Healing Foods, Herbs & Spices
I put chicken soup at the top of the list because it has for so long been used as the general practitioner of home remedies for generations upon generations before us. The reason is that it actually works. It’s the ultimate comfort food when you’re feeling bad. Studies show it can ease cold and flu symptoms and help you get rid of them sooner… also curbs swelling and clears out nasal fluids.
Like baking soda, ginger serves up relief for a host of ailments and discomforts. Ginger’s wide range of properties—antifungal, antispasmodic, anti-nausea, anti-inflammatory, antiviral, antiseptic and antibacterial—make it the on-call remedy for everything from soothing an upset tummy to easing menstrual cramps. Ginger has been a primary ingredient in Chinese medicine for more than 2,000 years.
In folklore, garlic keeps vampires at bay. But even if there are no toothy villains lurking about in the night, eating garlic fights other evils—like cancer, high blood pressure and high cholesterol in the blood. Garlic is antimicrobial, antioxidant and anti-inflammatory, and it helps boost immune functions. Eating actual garlic works far better than taking garlic supplements.
Prunes and natural plum juice are packed with fiber, which makes them an ideal remedy for constipation. They also help promote weight loss. Skip the harsh laxatives from off the shelf at the pharmacy. Be sure to get all-natural plum or prune juice, not the processed kind that has many of the beneficial ingredients cooked out.
Taking a green tea break not only helps melt away tensions, it’s a great source of powerful antioxidants that help protect your body’s cells from damage and fights off disease. Green tea may lower your odds of getting heart disease and can help fight certain kinds of cancer—skin, breast, lung and colon.
Raw honey (not processed) not only is a healthy natural sweetener in place of sugar, it serves up soothing relief for coughs, sore throats and bronchitis. Mix it with lemon, cinnamon, turmeric, garlic or pepper for added effectiveness. Apply honey to cuts and scrapes for a natural bandage that, when it dries, fights bacteria growth and promotes wound healing.
In India, turmeric is considered “holy powder” for its ability to prevent infections. A study in the Biochemical Journal found that curcumin in turmeric can stop bacteria from multiplying. You can dab turmeric directly to a superficial cut or scrape, using a few drops of water to make a paste. It is also believed to help relieve arthritis knee pain and the skin rashes that occur after radiation treatment for cancer.
I’m sure you know that eating oatmeal is good for your heart, but did you know it’s also a great skin healer? Oatmeal is chock full of phytochemicals that can reduce inflammation from eczema. New York dermatologist Dr. Kavita Mariwalla suggests soaking in an oatmeal bath to soothe itchy inflamed skin. Grind up 1/3 cup plain oatmeal to a fine powder in a blender and mix it into lukewarm bath water. Or make a paste with 1/4 cup oatmeal in a little water to apply directly to the skin.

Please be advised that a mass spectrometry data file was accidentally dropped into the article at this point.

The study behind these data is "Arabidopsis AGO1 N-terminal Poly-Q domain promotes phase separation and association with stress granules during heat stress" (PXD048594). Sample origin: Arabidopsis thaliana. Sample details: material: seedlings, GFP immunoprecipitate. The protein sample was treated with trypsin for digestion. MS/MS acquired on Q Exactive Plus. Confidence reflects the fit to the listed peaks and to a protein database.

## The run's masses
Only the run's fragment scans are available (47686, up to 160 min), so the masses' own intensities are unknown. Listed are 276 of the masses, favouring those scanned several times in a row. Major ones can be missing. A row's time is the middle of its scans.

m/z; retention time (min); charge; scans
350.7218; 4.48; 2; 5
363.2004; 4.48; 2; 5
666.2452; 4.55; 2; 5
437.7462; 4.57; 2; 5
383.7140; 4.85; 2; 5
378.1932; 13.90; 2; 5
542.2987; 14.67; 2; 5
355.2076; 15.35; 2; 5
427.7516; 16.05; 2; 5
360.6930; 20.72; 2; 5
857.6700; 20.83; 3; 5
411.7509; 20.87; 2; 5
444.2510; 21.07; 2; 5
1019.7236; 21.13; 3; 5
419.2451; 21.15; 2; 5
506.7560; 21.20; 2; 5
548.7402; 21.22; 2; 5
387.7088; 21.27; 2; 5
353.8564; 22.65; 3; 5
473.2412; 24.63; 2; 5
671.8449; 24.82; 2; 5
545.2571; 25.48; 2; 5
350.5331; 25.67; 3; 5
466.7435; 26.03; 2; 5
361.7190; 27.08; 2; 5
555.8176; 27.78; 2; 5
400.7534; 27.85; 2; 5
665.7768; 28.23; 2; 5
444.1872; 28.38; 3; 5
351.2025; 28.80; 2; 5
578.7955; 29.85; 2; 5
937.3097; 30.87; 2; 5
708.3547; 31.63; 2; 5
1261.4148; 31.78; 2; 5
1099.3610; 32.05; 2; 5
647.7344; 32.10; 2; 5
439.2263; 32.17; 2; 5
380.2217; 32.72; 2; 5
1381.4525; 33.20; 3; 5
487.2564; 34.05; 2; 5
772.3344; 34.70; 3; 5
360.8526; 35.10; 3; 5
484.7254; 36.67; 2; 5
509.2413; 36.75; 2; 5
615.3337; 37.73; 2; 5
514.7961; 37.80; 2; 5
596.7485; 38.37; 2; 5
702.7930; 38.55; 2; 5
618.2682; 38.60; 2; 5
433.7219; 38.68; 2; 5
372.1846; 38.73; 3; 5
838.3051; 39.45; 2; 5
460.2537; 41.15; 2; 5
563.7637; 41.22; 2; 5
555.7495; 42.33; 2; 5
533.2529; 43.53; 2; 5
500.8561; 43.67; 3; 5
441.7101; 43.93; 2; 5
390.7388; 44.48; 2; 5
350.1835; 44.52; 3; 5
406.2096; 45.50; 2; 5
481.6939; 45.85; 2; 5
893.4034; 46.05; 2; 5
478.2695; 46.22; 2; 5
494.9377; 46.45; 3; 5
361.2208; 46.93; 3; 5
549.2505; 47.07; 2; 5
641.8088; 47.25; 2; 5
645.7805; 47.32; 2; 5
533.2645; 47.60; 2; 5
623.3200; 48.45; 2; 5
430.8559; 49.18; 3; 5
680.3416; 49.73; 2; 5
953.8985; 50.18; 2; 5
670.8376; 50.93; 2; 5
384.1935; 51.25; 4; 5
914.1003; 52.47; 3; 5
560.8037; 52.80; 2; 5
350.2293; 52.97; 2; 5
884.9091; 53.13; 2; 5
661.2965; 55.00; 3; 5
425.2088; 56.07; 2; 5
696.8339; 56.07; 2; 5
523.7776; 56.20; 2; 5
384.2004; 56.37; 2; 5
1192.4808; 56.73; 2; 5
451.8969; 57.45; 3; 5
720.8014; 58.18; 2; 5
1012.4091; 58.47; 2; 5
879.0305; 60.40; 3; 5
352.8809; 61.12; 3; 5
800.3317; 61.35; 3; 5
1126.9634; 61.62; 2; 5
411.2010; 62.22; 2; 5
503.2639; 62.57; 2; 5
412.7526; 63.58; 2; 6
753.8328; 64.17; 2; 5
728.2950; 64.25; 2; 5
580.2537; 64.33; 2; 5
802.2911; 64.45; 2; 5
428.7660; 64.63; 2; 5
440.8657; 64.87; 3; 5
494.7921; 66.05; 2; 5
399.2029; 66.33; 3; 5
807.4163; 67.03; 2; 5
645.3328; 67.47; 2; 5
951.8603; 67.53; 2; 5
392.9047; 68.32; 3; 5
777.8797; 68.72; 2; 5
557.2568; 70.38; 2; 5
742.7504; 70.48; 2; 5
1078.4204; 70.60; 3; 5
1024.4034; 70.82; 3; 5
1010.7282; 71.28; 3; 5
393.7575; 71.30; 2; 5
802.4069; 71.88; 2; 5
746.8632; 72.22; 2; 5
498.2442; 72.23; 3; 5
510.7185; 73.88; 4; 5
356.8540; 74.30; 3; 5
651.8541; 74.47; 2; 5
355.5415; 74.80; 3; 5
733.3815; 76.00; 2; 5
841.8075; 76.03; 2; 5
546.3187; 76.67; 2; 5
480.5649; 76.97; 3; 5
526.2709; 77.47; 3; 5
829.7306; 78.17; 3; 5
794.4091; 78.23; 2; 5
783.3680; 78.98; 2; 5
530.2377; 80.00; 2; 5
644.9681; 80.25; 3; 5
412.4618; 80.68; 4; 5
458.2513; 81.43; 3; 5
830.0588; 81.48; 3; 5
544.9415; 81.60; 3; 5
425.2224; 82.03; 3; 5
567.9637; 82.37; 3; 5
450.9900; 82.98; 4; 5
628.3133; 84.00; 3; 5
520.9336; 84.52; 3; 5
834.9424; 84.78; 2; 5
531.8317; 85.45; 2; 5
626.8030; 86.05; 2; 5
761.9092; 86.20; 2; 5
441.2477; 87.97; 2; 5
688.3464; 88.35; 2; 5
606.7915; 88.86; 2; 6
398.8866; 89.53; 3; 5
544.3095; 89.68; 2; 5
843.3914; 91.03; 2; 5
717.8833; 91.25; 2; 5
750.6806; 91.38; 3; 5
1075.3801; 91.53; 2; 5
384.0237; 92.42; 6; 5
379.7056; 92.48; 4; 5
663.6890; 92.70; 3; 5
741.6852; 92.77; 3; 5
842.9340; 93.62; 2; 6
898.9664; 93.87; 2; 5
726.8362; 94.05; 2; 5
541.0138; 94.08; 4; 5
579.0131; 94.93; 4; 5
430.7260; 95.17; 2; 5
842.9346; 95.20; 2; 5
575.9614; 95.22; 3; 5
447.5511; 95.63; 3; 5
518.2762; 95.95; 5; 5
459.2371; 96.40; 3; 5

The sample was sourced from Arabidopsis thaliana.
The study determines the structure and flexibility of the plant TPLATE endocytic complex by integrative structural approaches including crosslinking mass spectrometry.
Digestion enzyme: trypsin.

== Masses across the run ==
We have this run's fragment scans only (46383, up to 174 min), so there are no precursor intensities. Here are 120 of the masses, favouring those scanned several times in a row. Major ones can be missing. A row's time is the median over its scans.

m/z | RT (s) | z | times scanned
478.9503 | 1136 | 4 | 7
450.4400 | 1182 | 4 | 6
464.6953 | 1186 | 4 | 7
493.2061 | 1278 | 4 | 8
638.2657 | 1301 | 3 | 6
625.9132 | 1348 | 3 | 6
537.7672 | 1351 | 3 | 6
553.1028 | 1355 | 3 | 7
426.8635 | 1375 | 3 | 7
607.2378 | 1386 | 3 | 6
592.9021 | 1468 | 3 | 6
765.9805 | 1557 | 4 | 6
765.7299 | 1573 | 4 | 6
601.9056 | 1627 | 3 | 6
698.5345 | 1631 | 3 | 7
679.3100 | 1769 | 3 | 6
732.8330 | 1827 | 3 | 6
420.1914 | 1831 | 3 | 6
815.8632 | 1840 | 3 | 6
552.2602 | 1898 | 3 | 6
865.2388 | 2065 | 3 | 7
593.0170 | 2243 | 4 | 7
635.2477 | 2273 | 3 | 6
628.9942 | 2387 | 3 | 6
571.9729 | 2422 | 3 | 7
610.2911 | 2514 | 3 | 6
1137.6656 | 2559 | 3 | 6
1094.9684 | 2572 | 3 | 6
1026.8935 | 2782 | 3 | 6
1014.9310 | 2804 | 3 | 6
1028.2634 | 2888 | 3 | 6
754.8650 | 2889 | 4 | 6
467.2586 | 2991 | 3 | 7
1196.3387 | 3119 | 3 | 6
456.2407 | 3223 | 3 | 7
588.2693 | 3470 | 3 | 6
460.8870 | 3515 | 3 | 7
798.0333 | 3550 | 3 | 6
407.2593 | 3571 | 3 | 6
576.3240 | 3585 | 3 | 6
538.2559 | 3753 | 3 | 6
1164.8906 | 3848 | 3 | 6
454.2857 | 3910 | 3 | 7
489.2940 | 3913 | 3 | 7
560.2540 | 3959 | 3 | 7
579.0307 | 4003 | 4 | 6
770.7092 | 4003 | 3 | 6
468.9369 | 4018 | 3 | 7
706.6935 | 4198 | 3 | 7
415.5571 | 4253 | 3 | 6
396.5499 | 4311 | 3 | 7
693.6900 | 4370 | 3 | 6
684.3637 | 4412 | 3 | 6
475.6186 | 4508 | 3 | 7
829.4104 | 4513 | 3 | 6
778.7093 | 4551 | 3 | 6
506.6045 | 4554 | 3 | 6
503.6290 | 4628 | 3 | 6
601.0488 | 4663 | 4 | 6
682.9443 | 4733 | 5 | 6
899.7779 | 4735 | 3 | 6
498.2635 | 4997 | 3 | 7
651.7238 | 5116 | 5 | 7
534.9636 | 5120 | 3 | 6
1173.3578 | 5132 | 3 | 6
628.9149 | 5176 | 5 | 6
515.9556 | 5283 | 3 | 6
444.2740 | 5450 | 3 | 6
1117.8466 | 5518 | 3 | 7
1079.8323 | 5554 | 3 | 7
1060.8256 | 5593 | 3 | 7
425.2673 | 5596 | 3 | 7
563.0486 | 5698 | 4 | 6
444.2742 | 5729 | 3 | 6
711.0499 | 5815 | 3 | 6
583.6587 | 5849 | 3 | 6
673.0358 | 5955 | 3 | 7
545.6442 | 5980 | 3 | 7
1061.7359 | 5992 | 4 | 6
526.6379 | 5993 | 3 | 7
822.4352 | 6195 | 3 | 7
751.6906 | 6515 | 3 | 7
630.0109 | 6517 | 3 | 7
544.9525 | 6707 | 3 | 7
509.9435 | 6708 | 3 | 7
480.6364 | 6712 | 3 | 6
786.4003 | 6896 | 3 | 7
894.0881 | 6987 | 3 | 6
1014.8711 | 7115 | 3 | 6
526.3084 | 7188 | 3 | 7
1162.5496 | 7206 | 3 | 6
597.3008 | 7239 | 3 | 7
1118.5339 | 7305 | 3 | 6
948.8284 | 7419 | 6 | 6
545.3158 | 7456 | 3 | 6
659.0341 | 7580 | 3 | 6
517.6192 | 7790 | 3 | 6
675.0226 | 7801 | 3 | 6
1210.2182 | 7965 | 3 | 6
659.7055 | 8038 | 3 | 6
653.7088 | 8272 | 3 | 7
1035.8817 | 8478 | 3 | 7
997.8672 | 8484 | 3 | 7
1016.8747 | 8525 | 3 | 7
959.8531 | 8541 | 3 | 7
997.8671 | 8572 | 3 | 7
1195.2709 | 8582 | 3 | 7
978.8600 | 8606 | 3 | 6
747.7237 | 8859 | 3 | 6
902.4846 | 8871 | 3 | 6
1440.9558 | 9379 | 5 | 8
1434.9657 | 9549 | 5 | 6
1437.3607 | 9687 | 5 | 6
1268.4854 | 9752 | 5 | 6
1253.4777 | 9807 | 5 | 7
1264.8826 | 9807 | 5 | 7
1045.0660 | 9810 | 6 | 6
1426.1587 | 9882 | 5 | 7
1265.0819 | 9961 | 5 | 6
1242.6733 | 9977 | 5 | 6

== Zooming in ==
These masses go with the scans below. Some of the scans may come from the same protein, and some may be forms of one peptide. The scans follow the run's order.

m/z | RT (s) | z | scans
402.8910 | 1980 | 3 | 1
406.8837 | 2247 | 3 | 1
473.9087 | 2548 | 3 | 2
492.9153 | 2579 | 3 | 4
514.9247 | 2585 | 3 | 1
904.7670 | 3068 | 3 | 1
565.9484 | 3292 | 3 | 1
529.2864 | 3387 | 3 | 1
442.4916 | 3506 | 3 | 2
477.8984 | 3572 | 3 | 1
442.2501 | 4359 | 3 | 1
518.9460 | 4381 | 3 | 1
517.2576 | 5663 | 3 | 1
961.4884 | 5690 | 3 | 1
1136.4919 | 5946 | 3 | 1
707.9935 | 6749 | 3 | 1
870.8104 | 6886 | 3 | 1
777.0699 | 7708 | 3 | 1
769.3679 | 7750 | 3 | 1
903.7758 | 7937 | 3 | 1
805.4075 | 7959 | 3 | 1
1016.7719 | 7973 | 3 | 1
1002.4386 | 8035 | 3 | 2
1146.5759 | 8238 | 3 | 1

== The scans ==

Some not-so-familiar remedies sitting on your kitchen shelf don’t get the press they deserve:
Sea salt—Has thick grains, which makes it a great exfoliator for dry skin. Mix 1 cup sea salt with 1/2 cup massage oil.
Avocado—For inflammation, mash up an avocado and apply it directly to the affected area. Avocados are filled with vitamins C, E and carotenoids, which can calm both redness and inflammation.
Cranberries—To fight urinary tract infections and protect your kidneys and bladder. Cranberries provide proanthocyanidins, compounds that ward off bacteria and prevent them from sticking to the walls of your bladder. Drink only unsweetened, real cranberry juice.
Coffee—To relieve headaches, take a coffee break. Caffeine constricts blood vessels, which reduces the pressure that causes headaches.
Tuna—To relieve anxiety. Canned tuna is rich in omega-3 fatty acids that have been shown to reduce anxiety and depression.
Cabbage—To soothe ulcers. The composition of cabbage helps heal the stomach lining. One of its ingredients—sulforaphane—is also found in broccoli, is anti-cancer and kills bacteria that cause gastric and peptic ulcers.
Turkey—For insomnia. Turkey contains L-trypto phan which stimulates the body’s production of serotonin, which in turn stimulates production of melatonin to help you sleep soundly.
Peppermint oil—Helps with irritable bowel syndrome that causes cramps, bloating, gas, diarrhea and constipation. May also help relieve headaches. A few drops in boiling water, and the steam coming off will open up sinuses as well as horseradish.
Yogurt—To prevent yeast infections. Yogurt contains probiotics (friendly bacteria) that keeps yeast in check and helps maintain normal pH levels.
Vodka—Use vodka to tighten your pores, tone your skin, cure poison ivy itch, dry out cold sores, fight foot odor and soothe toothaches. As a bonus, vodka also handles numerous household chores, from cleaning jewelry to refreshing laundry to fighting mold.
Thanks To The Bob Livingston Newsletter –